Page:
The recently increased unemployment numbers, as bad as they are, may actually be significantly worse than reported.
The use—or abuse– of Social Security Disability Insurance (SSDI) may mask a large number of individuals who would otherwise be among those who are counted as out of work. According to Forbes, there is now one individual collecting disability for every twelve in the workforce.
The Social Security Disability Insurance program, established in the 1950s, was intended to provide support and medical care for those incapable of working due to injury or disease.
According to figures released by the Social Security Administration, 8,827,795 people were receiving SSDI in 2012, a significant increase over the 7,427,203 in 2008, the year before the current administration took office. The government spent $132 billion on the program in 2011, over twice as much as it did just about a decade ago.
The relationship between the devastated U.S. economy and the rise in disability claims is not coincidental. According to the Business Insider publication, “Since mid-2010, precisely the time millions of U.S. citizens used up all of their 99 weeks of unemployment insurance, disability claims have risen by 2.2 million. Those on disability are not counted in the workforce and are not considered unemployed.”
The rise in SSDI beneficiaries also clears up another mystery, according to the National Center for Policy Analysis. “The population is growing, yet the work force is shrinking. In 2000, the civilian labor force participation rate peaked at more than 67%. In may [of 2012] it stands at 63.8 percent…Social Security Disability claims may be having an impact…Since the beginning of 2009, more than 5 million people have applied for social security disability. About one and one-half million have started receiving benefits. In 1980, about 2.8 million workers were receiving disability, along with about 1.8 million of their dependents. By 2010, those numbers had increased to 8.2 million workers and 2.1 million dependents (not including adult disabled children.). To put this in context, in 1980 about 3% of the working age population (ages 18 to 65) received disability payments. In 2010, more than 5 percent of the working age population received disability payments.”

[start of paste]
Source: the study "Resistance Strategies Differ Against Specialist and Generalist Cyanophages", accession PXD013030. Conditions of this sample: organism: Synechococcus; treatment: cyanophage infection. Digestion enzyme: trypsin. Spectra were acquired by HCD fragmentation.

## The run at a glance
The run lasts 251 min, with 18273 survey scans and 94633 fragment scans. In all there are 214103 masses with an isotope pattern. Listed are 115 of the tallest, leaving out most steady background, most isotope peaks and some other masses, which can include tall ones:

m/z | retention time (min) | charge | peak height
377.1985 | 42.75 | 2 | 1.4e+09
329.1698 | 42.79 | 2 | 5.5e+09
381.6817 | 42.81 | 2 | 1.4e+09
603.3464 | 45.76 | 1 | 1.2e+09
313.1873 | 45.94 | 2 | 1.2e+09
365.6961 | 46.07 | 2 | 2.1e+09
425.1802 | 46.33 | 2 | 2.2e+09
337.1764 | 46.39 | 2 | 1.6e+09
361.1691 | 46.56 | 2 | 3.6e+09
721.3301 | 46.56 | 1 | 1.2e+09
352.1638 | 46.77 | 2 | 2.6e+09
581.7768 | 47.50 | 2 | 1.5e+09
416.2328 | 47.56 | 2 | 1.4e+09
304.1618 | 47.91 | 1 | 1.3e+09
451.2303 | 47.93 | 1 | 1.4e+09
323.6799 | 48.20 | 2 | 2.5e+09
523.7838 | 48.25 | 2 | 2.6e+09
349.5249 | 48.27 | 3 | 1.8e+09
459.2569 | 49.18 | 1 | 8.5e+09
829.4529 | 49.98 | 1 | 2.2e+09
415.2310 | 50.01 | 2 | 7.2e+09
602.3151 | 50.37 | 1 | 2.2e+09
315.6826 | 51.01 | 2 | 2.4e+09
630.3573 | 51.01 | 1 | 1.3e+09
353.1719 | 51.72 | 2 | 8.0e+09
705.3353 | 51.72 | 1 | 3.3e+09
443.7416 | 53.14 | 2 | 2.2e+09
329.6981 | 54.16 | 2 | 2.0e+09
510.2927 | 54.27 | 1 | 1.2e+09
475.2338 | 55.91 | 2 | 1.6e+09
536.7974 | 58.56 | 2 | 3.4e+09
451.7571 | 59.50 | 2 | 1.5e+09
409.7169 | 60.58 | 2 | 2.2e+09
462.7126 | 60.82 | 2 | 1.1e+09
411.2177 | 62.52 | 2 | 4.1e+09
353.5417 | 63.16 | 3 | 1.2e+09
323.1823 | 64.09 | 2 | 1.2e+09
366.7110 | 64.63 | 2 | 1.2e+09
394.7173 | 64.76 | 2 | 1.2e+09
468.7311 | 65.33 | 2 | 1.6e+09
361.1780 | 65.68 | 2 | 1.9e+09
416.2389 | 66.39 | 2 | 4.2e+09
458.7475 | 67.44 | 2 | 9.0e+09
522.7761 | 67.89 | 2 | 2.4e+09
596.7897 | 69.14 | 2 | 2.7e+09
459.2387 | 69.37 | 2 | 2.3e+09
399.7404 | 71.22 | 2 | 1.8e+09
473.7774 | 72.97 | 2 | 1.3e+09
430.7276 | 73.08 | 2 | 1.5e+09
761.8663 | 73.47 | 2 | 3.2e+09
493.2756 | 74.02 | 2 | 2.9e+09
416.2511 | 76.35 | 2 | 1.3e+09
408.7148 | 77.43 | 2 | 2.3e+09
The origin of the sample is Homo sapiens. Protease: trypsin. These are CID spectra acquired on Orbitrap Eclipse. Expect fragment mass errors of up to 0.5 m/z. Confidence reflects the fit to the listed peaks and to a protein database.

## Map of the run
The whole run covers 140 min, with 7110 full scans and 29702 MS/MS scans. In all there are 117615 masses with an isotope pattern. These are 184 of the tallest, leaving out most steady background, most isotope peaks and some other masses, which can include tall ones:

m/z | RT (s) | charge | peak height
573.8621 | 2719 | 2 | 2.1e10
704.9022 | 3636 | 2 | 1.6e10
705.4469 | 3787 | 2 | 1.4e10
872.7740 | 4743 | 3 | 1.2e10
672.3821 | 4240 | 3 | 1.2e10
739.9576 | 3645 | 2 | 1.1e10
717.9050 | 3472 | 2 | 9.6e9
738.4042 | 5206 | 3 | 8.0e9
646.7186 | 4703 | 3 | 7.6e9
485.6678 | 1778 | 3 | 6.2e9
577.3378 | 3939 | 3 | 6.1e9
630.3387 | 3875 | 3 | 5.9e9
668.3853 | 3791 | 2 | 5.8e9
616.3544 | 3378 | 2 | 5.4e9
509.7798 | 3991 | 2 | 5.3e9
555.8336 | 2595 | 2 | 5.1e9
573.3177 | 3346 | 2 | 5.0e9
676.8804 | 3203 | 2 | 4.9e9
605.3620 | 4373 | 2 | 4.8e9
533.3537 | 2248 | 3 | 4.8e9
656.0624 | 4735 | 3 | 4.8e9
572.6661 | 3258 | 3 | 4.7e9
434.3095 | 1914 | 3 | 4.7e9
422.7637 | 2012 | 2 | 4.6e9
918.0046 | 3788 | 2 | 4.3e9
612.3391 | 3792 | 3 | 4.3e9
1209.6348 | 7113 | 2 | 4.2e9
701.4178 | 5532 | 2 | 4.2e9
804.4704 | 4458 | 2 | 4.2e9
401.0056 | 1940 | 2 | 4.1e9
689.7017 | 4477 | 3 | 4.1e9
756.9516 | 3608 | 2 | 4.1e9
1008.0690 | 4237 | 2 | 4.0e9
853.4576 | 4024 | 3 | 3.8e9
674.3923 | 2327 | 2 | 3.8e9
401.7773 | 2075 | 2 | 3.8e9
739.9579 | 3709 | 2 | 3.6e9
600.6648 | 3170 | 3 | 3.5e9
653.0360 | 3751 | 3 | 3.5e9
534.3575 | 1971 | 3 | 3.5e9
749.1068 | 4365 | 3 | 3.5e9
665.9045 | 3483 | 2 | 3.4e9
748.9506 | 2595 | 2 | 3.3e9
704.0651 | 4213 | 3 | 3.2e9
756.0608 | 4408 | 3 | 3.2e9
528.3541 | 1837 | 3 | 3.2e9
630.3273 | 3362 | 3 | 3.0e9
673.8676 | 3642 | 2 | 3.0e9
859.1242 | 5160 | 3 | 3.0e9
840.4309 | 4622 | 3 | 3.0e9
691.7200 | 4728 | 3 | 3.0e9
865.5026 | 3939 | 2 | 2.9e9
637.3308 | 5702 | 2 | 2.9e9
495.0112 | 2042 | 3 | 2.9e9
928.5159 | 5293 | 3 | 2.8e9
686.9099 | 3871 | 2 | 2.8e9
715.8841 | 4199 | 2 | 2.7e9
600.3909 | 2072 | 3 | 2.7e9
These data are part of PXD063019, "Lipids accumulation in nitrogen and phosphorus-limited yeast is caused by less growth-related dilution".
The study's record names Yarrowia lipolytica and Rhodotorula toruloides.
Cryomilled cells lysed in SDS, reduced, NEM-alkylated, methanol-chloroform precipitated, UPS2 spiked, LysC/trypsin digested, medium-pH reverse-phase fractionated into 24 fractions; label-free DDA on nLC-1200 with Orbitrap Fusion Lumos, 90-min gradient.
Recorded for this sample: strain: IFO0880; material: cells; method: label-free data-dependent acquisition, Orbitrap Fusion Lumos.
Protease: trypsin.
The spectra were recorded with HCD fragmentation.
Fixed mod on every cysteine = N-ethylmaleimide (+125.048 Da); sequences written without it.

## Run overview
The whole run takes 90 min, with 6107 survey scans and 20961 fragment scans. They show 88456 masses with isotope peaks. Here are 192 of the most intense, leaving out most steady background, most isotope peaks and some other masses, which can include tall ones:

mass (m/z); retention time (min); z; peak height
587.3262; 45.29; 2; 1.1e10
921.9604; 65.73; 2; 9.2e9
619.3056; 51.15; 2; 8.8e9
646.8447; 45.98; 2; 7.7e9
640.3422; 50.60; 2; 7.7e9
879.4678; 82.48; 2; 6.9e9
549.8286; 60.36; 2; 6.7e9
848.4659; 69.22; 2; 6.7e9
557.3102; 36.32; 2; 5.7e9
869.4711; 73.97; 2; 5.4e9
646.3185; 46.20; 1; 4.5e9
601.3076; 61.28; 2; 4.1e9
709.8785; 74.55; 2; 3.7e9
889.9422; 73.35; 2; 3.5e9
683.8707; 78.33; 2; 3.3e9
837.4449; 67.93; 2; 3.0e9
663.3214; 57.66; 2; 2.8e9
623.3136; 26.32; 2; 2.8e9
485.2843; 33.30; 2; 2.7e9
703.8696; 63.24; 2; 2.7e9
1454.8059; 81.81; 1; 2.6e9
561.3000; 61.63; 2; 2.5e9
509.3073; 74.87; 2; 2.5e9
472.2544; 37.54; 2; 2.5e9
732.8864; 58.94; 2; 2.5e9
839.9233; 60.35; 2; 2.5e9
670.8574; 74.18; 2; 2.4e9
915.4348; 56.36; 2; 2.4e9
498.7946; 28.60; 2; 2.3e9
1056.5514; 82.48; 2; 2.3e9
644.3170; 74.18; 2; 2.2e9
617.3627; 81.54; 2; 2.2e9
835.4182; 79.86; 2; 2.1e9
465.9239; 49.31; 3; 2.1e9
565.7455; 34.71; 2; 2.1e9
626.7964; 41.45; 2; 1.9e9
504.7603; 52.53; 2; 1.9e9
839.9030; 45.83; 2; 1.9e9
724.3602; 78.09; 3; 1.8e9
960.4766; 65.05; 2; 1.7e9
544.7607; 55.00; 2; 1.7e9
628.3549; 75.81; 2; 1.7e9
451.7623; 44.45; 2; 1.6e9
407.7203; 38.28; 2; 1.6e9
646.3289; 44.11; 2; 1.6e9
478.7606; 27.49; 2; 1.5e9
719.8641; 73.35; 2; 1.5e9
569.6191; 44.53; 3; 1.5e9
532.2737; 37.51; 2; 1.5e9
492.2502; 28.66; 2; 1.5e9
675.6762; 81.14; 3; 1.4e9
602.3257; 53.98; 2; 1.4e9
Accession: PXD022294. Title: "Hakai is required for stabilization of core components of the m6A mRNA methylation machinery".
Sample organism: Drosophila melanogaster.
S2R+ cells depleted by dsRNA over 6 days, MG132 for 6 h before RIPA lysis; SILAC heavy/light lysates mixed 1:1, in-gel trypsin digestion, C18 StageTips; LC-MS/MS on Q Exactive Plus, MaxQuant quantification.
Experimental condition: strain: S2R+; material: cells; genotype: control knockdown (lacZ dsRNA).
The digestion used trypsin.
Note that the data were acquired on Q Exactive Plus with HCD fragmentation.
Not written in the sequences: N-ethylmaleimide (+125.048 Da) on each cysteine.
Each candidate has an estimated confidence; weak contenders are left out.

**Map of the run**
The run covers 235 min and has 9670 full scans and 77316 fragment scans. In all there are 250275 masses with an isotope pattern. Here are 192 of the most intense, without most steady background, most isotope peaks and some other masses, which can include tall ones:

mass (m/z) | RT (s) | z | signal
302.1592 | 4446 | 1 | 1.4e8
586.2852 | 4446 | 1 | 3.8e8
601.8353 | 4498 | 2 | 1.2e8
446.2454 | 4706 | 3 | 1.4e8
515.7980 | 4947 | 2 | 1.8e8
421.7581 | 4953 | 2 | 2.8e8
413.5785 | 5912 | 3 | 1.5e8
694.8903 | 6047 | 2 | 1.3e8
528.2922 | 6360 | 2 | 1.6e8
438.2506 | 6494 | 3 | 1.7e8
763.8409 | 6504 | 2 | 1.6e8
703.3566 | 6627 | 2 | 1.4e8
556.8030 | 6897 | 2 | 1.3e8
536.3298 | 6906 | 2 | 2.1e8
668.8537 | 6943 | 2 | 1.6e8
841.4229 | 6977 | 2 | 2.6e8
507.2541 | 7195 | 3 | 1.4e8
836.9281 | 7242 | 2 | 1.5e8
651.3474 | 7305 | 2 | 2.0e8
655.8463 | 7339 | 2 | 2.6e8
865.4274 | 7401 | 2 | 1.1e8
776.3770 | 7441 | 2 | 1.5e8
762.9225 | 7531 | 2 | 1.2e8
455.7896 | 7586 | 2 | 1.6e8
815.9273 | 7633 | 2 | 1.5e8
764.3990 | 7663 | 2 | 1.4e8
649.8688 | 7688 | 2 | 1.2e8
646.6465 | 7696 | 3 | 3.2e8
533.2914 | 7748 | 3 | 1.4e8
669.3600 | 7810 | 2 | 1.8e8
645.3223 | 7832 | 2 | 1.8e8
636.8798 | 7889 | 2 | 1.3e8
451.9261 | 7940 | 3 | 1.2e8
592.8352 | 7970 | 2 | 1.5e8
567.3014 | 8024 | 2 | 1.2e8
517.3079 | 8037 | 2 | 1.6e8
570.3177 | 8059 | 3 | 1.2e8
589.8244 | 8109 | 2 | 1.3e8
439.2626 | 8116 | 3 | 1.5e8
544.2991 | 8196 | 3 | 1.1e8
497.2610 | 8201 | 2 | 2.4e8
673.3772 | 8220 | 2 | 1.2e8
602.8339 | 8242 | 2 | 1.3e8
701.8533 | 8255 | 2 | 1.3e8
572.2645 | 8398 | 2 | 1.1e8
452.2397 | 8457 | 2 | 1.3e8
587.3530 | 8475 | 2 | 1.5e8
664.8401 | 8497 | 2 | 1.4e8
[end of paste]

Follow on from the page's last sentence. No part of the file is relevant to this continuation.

Investors.com notes that “since the recession ended in June of 2009, the number of new enrollees to the Social Security Disability program is twice the job growth figure. …the big factor in the recent surge is the slow pace of the economic recovery…the number of applicants was up 24% compared with 2008.”
The Brookings Institute’s Gary Burtless, notes that “disability is a fuzzy legal concept. Large numbers of jobless workers manage to meet the legal standard when work prospects are poor to nil…Sadly, once workers are enrolled in the SSDI program, few ever return to work.”
The “fuzzy legal concept” of disability is described by the Organization for Economic Cooperation and Development. Mental disorders such as depression and anxiety have increased by more than three times from the 10% of awards thirty years ago to thirty-three percent currently. The study found that “less stringent screening procedures, more attractive benefits and a waning need for less-skilled workers have bolstered SSDI claims.”
The long range effect of increasing numbers of SSDI assistance is going to be particularly dire. Business Insider notes that at current growth rates, 7% of the adult population could be receiving benefits by 2018.
The system is headed towards bankruptcy just five years from now, according to the Social Security Administration.